Griekwastad teen killer was of sound mind, court hears

2014-06-03 14:22

The Griekwastad teenager found guilty of three murders and rape was a well-adjusted individual during primary and high school, the court has heard.

Northern Cape High Court Judge President Frans Kgomo today listened to mitigating evidence in the sentencing procedures of the 17-year-old boy found guilty of three murders.

“It seems the boy adapted well socially and formed good relationships with friends,” criminologist Eon Sonnekus said.

Riaan Bode, for the boy, called Sonnekus as the first witness for the defence in arguing for mitigating circumstances.

The court has found the boy guilty of the murders of Griekwastad farmer Deon Steenkamp (44) his wife Christel (43) and their daughter Marthella (14). They were shot dead on their farm, Naauwhoek, on April 6 2012.

The boy was also found guilty on a charge of raping his sister and lying to the police.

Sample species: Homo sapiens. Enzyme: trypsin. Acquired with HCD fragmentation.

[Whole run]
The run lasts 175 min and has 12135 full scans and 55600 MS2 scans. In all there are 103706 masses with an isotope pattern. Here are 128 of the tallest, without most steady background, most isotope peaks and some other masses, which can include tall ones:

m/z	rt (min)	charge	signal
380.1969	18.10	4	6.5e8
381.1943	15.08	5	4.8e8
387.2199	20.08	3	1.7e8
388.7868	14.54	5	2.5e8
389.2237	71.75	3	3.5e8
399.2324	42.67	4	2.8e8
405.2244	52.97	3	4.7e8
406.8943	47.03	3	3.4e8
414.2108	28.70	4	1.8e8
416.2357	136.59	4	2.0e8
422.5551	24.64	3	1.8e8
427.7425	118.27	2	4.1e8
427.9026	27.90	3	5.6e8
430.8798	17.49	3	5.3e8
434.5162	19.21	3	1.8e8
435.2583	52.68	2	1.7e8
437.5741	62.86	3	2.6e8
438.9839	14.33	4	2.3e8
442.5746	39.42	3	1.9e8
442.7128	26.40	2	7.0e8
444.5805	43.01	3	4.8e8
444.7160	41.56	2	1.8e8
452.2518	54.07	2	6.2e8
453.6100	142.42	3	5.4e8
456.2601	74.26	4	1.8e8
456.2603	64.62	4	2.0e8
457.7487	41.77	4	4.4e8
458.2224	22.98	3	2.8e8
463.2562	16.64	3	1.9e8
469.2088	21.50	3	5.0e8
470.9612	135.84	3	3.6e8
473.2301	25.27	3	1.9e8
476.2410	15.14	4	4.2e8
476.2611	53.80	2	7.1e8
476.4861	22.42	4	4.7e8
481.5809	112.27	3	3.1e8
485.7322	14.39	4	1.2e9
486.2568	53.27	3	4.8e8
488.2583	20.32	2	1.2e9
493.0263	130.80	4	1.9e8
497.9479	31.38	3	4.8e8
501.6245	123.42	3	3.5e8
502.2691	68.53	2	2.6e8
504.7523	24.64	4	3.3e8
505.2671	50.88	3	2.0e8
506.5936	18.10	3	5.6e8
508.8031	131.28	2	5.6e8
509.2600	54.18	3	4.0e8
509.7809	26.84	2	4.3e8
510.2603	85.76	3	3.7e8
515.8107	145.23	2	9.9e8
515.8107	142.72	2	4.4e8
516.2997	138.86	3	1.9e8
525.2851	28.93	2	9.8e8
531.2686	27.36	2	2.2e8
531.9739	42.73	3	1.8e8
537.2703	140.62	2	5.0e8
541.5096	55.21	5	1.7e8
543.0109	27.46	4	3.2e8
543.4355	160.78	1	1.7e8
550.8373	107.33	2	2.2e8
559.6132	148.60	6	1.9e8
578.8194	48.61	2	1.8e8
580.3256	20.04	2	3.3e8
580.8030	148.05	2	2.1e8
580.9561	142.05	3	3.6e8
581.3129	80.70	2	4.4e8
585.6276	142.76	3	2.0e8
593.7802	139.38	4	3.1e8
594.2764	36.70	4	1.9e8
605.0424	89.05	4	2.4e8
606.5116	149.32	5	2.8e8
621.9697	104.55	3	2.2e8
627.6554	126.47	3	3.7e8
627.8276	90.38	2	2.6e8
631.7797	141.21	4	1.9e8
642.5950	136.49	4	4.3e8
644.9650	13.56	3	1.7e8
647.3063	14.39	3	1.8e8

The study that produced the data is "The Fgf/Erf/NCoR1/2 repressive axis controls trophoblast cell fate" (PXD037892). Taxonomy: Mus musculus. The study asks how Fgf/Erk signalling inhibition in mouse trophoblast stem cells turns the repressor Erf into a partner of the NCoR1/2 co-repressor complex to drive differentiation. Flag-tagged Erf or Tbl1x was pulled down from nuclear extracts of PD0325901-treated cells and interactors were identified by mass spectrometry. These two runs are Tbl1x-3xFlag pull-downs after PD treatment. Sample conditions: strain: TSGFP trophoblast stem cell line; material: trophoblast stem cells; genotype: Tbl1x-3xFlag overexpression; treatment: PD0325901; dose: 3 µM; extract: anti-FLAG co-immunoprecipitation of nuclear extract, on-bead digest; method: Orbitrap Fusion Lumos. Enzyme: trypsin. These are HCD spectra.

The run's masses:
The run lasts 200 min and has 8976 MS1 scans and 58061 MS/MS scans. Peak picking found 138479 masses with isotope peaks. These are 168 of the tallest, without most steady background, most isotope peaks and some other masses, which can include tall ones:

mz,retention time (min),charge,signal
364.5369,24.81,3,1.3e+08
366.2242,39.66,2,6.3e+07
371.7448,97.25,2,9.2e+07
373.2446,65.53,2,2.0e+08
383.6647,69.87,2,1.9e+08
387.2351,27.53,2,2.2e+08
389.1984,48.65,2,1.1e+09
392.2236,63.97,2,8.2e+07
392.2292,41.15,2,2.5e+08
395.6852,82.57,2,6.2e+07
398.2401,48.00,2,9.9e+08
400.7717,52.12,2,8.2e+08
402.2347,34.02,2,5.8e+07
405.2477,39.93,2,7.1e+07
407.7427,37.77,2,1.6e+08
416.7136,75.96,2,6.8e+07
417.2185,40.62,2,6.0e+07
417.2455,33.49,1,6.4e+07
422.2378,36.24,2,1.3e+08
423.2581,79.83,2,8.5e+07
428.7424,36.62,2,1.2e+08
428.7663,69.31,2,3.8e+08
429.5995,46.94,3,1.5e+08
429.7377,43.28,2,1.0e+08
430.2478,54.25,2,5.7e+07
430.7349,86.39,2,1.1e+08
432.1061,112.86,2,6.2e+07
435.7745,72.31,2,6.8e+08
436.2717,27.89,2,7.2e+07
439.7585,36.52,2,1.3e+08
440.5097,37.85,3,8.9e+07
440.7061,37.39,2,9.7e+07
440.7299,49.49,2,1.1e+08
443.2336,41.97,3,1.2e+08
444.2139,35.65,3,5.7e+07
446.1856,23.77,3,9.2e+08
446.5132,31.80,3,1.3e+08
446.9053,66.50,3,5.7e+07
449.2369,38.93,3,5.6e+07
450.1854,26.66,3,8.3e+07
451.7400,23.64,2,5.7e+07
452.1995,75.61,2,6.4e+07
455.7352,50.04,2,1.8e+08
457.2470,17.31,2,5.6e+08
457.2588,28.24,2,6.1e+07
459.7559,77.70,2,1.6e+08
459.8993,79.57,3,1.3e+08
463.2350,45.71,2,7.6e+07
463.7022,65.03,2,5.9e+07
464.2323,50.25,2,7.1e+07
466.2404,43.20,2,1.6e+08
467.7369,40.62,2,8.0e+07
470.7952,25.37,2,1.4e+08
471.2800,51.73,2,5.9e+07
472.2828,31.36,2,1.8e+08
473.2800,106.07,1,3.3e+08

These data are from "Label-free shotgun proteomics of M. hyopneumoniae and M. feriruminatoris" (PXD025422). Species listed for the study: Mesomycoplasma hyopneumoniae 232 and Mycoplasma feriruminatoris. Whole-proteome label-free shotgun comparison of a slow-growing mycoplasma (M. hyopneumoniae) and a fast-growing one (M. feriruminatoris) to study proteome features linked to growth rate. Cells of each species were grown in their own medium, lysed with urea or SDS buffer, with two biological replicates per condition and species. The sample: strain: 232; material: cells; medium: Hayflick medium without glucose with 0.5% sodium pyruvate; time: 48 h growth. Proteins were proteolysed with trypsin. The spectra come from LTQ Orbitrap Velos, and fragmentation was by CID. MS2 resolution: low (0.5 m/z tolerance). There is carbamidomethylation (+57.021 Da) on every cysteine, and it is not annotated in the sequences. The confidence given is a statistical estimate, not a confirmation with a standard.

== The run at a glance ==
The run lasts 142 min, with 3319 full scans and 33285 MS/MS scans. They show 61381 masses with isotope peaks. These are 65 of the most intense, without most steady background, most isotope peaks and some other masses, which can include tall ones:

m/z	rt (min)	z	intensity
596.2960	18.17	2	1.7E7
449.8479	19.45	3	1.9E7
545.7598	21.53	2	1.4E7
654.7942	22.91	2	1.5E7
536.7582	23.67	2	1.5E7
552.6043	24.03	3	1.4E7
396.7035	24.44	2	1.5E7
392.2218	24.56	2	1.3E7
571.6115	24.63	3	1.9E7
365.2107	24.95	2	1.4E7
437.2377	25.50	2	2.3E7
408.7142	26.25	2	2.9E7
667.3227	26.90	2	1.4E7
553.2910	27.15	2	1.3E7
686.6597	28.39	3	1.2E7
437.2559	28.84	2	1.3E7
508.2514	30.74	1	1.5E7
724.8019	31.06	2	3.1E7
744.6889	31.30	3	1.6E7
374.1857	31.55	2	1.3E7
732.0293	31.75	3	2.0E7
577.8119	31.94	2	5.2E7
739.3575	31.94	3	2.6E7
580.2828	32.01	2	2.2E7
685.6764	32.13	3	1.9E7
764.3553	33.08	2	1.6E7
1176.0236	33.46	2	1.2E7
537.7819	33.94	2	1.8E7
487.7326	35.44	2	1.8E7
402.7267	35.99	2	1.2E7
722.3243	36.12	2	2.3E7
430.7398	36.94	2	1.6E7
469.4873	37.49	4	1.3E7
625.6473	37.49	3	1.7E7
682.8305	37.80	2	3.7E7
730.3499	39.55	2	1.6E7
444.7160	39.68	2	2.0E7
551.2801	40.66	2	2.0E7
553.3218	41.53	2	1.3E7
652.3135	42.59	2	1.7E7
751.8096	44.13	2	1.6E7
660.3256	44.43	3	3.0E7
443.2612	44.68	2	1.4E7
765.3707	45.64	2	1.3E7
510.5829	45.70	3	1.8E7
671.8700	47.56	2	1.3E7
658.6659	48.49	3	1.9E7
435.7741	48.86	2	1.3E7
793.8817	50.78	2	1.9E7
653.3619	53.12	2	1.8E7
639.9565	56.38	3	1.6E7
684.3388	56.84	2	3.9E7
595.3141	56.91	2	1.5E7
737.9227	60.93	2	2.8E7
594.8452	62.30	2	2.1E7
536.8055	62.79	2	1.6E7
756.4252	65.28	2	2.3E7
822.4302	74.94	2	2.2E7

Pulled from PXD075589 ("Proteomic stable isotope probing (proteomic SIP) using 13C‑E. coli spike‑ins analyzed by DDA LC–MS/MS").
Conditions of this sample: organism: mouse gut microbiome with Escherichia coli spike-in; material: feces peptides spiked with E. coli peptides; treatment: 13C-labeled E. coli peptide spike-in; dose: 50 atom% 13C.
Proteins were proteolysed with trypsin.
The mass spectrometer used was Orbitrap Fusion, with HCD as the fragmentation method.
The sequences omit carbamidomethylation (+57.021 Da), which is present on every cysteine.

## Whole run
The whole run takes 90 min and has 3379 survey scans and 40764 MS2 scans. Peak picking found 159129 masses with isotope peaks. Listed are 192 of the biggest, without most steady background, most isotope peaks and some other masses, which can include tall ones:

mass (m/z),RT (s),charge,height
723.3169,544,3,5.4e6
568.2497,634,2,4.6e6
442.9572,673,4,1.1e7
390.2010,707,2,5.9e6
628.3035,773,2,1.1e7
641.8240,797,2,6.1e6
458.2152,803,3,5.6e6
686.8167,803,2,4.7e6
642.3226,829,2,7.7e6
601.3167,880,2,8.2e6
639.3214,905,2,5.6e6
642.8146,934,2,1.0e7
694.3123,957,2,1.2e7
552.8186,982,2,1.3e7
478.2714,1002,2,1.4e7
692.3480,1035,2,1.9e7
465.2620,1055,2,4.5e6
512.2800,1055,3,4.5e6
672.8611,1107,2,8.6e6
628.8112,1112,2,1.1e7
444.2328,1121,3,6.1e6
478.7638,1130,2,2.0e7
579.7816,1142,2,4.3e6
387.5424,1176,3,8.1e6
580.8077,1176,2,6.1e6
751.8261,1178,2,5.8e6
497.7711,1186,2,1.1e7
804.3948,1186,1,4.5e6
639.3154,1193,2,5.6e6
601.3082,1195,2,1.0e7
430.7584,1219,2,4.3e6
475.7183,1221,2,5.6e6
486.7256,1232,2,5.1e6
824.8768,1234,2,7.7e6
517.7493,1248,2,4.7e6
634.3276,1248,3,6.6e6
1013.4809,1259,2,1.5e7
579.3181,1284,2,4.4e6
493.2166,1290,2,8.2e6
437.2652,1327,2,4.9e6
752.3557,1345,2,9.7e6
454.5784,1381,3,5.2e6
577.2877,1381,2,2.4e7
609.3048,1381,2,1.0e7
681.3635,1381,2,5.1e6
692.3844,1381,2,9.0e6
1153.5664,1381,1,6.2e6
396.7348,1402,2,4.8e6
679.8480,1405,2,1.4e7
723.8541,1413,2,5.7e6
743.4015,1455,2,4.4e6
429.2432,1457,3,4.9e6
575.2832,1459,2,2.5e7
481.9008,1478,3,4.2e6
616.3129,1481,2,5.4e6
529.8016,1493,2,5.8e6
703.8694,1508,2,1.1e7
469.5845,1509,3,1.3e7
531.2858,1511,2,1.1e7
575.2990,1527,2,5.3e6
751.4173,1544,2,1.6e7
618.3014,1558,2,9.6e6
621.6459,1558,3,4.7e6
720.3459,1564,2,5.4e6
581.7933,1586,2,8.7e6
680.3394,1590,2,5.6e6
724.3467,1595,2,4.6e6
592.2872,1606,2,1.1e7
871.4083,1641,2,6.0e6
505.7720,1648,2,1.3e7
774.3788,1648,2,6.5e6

Sonnekus testified that one of the boy’s girlfriends explained that he had always treated her and her friends with chivalry.

Sonnekus said the girl spent much time with the boy, over a period of some 10 weekends, and at times was alone with him in the fields.

“He treated her as a lady. The girl was not scared of the boy,” Sonnekus said.

He also testified about the boy’s character, saying evidence indicated he was a typical farm boy.

The court heard the boy never played rough nor bullied other children. He was a restless child who constantly wanted to be busy.

Other children were never scared when he handled firearms. He acted in a safe manner at all times.

Sonnekus testified that, according to the boy’s grandparents, he had a beautiful personality.

“The grandparents have testified to good character qualities.”

Sonnekus testified that the boy’s good character was confirmed by long-time friends. He said the boy was still in his early adolescent development and not a hardened criminal.

“The programmes of correctional services must be given a chance to reform the boy’s behaviour.”

Sonnekus cited documented evidence pertaining to the boy’s behaviour since the murders. He testified about witnesses who referred to the boy showing emotions and sorrow.

The trial continues.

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